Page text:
Category Archives: Books

Help Me With A Title

I received my editorial letter recently and have been planning my revisions. Since today was the last full day of classes, my mind is shifting from teacher mode to full-time writing mode. The new scenes are playing out in my head, and I’m itching to get them on paper. One thing that will change is the title.

The working title has been RESURRECTING EMILY. The reasons? you ask.

Emily Dickinson

Emily Dickinson

Well, I have a thing for Emily Dickinson (I love her), and she has a strong influence throughout the story. In some ways, I want to help “bring her back” to the forefront with young readers (most of my students know nothing about her). Also, the two main characters are named Emily, although one always goes by her middle name, Elizabeth. One of the Emilys attempts suicide. Which one? you ask. Well, you’ll have to buy the book to find out.

The title, however, has an obvious religious reference and my novel is not about traditional faith. So, I need a new title, preferably a first line or other phrase from a Dickinson poem since her work is featured in the book. I have some possibilities, and I would love for you to chime in and vote. I’d like to send my editor the best ones.

I was able to shorten the list with the help of my family. If you know them, this exchange will not surprise you. If you don’t, then welcome to my world. (All in good fun here. We’re a tight crew.)

Me: How about A CLEAVING IN THE MIND?

Sister: Cleaving sounds like cleavage and it’s on teens’ minds. No.

Me: How about A PAIN SO UTTER?

Sister: It makes me think of cows. No.

Me: How about A FUNERAL IN MY BRAIN.

Brother: Geez, what kind of book are you writing?

Me: You’d know if you bothered to read an early draft.

Brother: I thought it was about high school.

Me: It is, but it’s not a romantic comedy. It’s about more serious issues in high school–teen depression and attempted suicide.

Brother: I missed that part in high school.

Sister: They covered that in health class when you were skipping.

Mom: How about WHEN PAIN HURTS?

Me: It’s not from a Dickinson poem. And, when doesn’t pain hurt?

Brother: Well, I guess if you’re into that kind of thing.

We all look at my sister-in-law.

Sister-in-law: Don’t look at me.

Brother: Call it FIFTY SHADES OF HIGH SCHOOL!

Me: Why do I bother?

Dad: Come on, guys, when you write a book, it’s like your baby. You put a piece of yourself out there. This is serious.

Everyone is laughing too hard to hear him.

Sigh.

Anywho…..please help me. Here are the ones that survived the family get-together. Trust me–they all “fit” the story. Comment here, on my Facebook Page, or on Twitter. If you could rank them in the order you like them (first being the best), that would be awesome!! Thanks in advance for your thoughts!!

WHEN REASON BREAKS

HOW NOTELESS I COULD DIE

MY LETTER TO THE WORLD

STOPPING FOR DEATH

I STOPPED FOR DEATH

My New Facebook Page!

Earlier this week, I found out that my debut novel, RESURRECTING EMILY, will be on Walker’s Fall 2014 list, if all goes according to plan. This may seem like a long time from now, but it really isn’t. So, I’m now panicking…I mean, preparing…and trying to get my name and face on as many social media sites I think I can handle (which isn’t many. Pinterest is so tempting, but I can’t! Not yet!)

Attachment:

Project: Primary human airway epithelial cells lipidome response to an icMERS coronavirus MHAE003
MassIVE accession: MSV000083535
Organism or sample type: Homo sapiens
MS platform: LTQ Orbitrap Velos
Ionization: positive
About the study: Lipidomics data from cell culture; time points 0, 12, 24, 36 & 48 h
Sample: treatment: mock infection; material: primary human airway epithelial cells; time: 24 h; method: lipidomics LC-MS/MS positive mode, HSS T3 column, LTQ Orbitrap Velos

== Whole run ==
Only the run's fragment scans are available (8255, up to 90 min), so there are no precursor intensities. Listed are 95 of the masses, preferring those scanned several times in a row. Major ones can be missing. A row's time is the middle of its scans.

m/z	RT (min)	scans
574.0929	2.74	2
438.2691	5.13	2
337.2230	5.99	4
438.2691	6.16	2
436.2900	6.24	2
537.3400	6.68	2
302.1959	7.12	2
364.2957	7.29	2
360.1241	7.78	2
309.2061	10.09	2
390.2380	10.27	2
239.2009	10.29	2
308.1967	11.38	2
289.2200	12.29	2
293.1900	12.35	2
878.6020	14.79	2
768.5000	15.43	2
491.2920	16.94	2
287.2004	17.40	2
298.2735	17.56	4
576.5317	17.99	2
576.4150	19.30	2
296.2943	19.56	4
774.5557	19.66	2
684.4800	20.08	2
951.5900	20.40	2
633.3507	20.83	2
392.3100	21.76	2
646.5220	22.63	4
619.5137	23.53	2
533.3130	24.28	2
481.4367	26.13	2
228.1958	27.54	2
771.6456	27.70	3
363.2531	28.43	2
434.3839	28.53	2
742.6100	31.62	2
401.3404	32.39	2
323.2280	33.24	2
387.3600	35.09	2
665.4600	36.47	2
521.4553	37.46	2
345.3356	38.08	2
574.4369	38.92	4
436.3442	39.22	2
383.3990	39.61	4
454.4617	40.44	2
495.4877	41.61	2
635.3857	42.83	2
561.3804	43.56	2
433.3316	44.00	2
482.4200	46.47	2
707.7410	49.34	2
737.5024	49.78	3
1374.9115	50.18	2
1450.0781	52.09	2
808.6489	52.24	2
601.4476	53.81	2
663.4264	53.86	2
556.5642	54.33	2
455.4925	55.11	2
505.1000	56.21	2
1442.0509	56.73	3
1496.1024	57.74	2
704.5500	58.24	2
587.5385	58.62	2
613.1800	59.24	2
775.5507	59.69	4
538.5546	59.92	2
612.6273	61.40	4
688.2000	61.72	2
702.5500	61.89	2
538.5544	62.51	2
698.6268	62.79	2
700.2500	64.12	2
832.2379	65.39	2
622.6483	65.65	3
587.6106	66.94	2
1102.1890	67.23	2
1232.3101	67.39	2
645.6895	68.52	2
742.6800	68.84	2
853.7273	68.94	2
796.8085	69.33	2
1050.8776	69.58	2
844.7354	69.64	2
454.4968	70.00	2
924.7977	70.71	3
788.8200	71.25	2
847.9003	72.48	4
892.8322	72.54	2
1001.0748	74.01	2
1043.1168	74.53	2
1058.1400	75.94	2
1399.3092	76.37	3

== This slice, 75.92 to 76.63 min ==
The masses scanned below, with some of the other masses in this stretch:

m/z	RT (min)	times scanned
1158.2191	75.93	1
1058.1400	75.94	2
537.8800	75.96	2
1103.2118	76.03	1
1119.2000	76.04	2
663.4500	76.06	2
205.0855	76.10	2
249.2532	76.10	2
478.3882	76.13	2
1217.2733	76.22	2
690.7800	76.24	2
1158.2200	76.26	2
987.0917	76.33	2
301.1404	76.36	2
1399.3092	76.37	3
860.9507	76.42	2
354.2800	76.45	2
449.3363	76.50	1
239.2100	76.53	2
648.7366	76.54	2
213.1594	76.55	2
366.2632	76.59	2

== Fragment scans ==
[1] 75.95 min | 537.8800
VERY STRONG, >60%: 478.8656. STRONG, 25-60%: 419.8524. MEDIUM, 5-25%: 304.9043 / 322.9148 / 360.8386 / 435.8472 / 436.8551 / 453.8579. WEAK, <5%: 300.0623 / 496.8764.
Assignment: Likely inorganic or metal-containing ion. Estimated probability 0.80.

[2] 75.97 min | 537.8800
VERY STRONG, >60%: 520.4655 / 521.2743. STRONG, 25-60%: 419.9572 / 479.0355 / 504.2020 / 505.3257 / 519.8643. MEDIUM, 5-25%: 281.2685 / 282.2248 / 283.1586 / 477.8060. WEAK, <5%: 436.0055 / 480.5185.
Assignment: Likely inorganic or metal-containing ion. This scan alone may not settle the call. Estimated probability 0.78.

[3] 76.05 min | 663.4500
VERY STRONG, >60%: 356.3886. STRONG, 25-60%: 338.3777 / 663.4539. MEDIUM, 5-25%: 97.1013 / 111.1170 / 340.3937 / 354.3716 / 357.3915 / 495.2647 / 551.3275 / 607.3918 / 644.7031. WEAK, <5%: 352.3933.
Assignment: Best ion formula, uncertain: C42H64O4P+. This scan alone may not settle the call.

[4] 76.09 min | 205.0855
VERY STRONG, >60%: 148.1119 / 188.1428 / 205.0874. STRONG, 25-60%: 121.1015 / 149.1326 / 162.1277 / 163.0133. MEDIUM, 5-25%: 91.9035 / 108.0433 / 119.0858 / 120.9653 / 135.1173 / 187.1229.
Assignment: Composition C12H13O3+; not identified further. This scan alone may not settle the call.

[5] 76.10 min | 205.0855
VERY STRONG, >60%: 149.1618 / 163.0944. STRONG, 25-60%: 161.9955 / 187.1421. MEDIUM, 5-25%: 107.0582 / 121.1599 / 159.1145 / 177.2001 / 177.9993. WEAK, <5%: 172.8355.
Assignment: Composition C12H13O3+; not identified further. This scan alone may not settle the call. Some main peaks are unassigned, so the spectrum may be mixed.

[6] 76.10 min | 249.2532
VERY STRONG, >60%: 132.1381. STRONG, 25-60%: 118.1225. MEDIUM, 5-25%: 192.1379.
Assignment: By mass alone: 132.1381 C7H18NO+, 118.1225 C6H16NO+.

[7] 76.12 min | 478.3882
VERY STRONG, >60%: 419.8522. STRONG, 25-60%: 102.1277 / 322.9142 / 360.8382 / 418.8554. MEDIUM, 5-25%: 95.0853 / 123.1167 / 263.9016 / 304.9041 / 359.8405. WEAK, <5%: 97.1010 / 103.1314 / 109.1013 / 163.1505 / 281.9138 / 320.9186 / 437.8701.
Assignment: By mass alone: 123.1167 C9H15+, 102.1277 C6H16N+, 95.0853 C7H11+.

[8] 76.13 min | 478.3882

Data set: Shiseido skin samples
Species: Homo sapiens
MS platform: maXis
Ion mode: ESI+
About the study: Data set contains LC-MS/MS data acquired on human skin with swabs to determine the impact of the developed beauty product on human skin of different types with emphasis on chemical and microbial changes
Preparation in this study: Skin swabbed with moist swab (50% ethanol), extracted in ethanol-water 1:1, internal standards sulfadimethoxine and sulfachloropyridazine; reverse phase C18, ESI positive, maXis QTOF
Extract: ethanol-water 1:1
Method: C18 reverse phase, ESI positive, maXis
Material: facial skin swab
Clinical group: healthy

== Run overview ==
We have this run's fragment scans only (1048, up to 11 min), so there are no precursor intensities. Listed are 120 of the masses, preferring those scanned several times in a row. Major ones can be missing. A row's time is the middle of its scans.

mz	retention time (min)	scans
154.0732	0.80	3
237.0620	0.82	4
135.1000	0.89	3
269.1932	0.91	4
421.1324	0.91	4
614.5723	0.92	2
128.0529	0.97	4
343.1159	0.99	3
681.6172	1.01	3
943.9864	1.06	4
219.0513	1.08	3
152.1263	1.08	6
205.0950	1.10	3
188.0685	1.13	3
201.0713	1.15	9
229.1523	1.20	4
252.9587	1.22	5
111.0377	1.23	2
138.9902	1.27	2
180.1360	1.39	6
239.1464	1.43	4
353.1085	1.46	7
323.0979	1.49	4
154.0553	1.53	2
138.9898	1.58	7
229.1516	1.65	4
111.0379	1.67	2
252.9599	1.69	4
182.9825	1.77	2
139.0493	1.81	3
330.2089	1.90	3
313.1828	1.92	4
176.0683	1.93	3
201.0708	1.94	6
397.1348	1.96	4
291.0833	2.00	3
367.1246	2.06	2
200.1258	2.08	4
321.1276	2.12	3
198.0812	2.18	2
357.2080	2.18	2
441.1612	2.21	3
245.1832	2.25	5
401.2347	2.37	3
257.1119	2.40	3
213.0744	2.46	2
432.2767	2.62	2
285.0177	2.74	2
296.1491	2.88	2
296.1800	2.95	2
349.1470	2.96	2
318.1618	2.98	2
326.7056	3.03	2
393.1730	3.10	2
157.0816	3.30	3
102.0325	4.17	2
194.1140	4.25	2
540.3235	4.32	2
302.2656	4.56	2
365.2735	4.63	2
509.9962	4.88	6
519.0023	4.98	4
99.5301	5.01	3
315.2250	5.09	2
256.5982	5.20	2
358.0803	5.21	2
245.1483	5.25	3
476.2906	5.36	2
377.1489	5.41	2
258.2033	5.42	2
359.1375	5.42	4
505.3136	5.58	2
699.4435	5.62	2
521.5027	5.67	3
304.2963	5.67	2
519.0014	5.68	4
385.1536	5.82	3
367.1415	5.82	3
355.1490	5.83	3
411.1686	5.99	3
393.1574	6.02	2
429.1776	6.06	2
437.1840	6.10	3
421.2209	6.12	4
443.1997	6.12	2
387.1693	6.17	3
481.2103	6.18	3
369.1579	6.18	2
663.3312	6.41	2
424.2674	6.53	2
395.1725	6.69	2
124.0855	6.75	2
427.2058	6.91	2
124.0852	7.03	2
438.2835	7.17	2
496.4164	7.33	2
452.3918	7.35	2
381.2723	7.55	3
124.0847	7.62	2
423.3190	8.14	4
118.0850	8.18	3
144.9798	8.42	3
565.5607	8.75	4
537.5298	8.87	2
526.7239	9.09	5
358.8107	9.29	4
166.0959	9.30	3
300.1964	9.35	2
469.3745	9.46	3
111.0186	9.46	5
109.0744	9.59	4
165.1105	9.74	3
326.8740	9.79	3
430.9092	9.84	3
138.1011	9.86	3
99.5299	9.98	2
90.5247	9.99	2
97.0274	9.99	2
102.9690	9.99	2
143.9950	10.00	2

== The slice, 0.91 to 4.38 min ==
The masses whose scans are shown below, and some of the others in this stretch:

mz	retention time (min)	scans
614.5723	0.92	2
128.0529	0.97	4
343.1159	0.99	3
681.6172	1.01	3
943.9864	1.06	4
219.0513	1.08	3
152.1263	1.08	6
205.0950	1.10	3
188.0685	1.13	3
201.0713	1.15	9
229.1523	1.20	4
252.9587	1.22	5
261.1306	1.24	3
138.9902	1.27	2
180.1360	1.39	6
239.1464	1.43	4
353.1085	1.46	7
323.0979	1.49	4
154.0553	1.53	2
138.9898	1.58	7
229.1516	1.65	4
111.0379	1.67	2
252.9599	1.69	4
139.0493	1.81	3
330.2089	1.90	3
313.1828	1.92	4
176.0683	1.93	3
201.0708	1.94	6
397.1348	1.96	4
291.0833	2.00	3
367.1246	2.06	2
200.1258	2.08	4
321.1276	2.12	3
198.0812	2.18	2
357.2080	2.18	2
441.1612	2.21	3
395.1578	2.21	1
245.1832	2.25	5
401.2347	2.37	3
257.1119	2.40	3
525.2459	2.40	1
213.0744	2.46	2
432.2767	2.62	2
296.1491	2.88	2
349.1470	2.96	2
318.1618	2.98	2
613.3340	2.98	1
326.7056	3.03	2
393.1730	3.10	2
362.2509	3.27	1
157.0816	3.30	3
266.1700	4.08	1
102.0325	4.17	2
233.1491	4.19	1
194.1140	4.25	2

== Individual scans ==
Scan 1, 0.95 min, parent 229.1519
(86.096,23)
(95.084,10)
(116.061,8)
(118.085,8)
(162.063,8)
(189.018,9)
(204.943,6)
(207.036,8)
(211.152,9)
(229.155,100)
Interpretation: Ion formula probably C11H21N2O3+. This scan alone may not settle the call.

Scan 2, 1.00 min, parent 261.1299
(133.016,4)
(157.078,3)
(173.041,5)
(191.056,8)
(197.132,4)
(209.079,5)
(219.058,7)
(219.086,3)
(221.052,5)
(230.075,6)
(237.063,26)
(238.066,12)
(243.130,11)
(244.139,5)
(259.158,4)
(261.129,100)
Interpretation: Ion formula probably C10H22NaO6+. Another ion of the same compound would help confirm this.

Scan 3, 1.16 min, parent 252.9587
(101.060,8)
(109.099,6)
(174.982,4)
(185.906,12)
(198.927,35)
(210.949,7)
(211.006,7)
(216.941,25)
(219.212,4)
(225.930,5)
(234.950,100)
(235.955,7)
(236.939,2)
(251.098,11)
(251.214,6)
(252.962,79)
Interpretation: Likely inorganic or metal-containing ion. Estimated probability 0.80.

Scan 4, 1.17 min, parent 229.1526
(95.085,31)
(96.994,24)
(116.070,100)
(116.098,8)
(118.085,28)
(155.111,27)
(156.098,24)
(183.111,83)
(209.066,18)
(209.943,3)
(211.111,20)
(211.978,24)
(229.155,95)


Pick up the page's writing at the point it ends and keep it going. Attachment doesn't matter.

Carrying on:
So…this is a quick post to let people know that I now have a Facebook Page that can be liked. I added an icon thingie on the sidebar of this blog, and I’ve programmed it so that whatever I post here will go to my FB page and my Twitter account. (Let’s see if all of this actually works.)

My hope is that my original FB account will be more personal and the page will be all things book-related. I’m sure there will be some cross-pollination, but in general, I want to post pictures of my daughter, dog , etc. on my personal account, not the public FB page. (Although Rusty is an attention monger and would love his furry mug posted everywhere.)

See, there he goes again! But, isn't he cute?

See, there he goes again! But, isn’t he cute?

So, go ahead and “like” me if you want ongoing book news. The page is bare-bones right now, but I promise to post all sorts of scandalous stuff there soon (not really).

Celebrating Hispanic Authors: Spotlight on Jenny Torres Sanchez

In an effort to celebrate Hispanic authors beyond National Hispanic Heritage month, I plan to read and post about YA novels written by Latino/as. You may also want to check out Latina Book ClubVamos a Leer, and The Hispanic Reader.

And, today’s YA author in the spotlight is: Jenny Torres Sanchez. Enjoy!

AUTHOR: (information comes directly from the author’s website and her author page on Amazon.com.)

Before writing her debut novel, THE DOWNSIDE OF BEING CHARLIE, Jenny Torres Sanchez studied English at the University of Central Florida and taught high school for several years in the Orange County school system. Her students were some of the coolest, funniest, strangest, and most eclectic people she’s ever met. She’s grateful to have taught every single one of them and credits them for inspiring her to write YA. Jenny also writes short stories–many of which rooted in her Hispanic culture. She currently writes full-time and lives in Florida with her husband and children.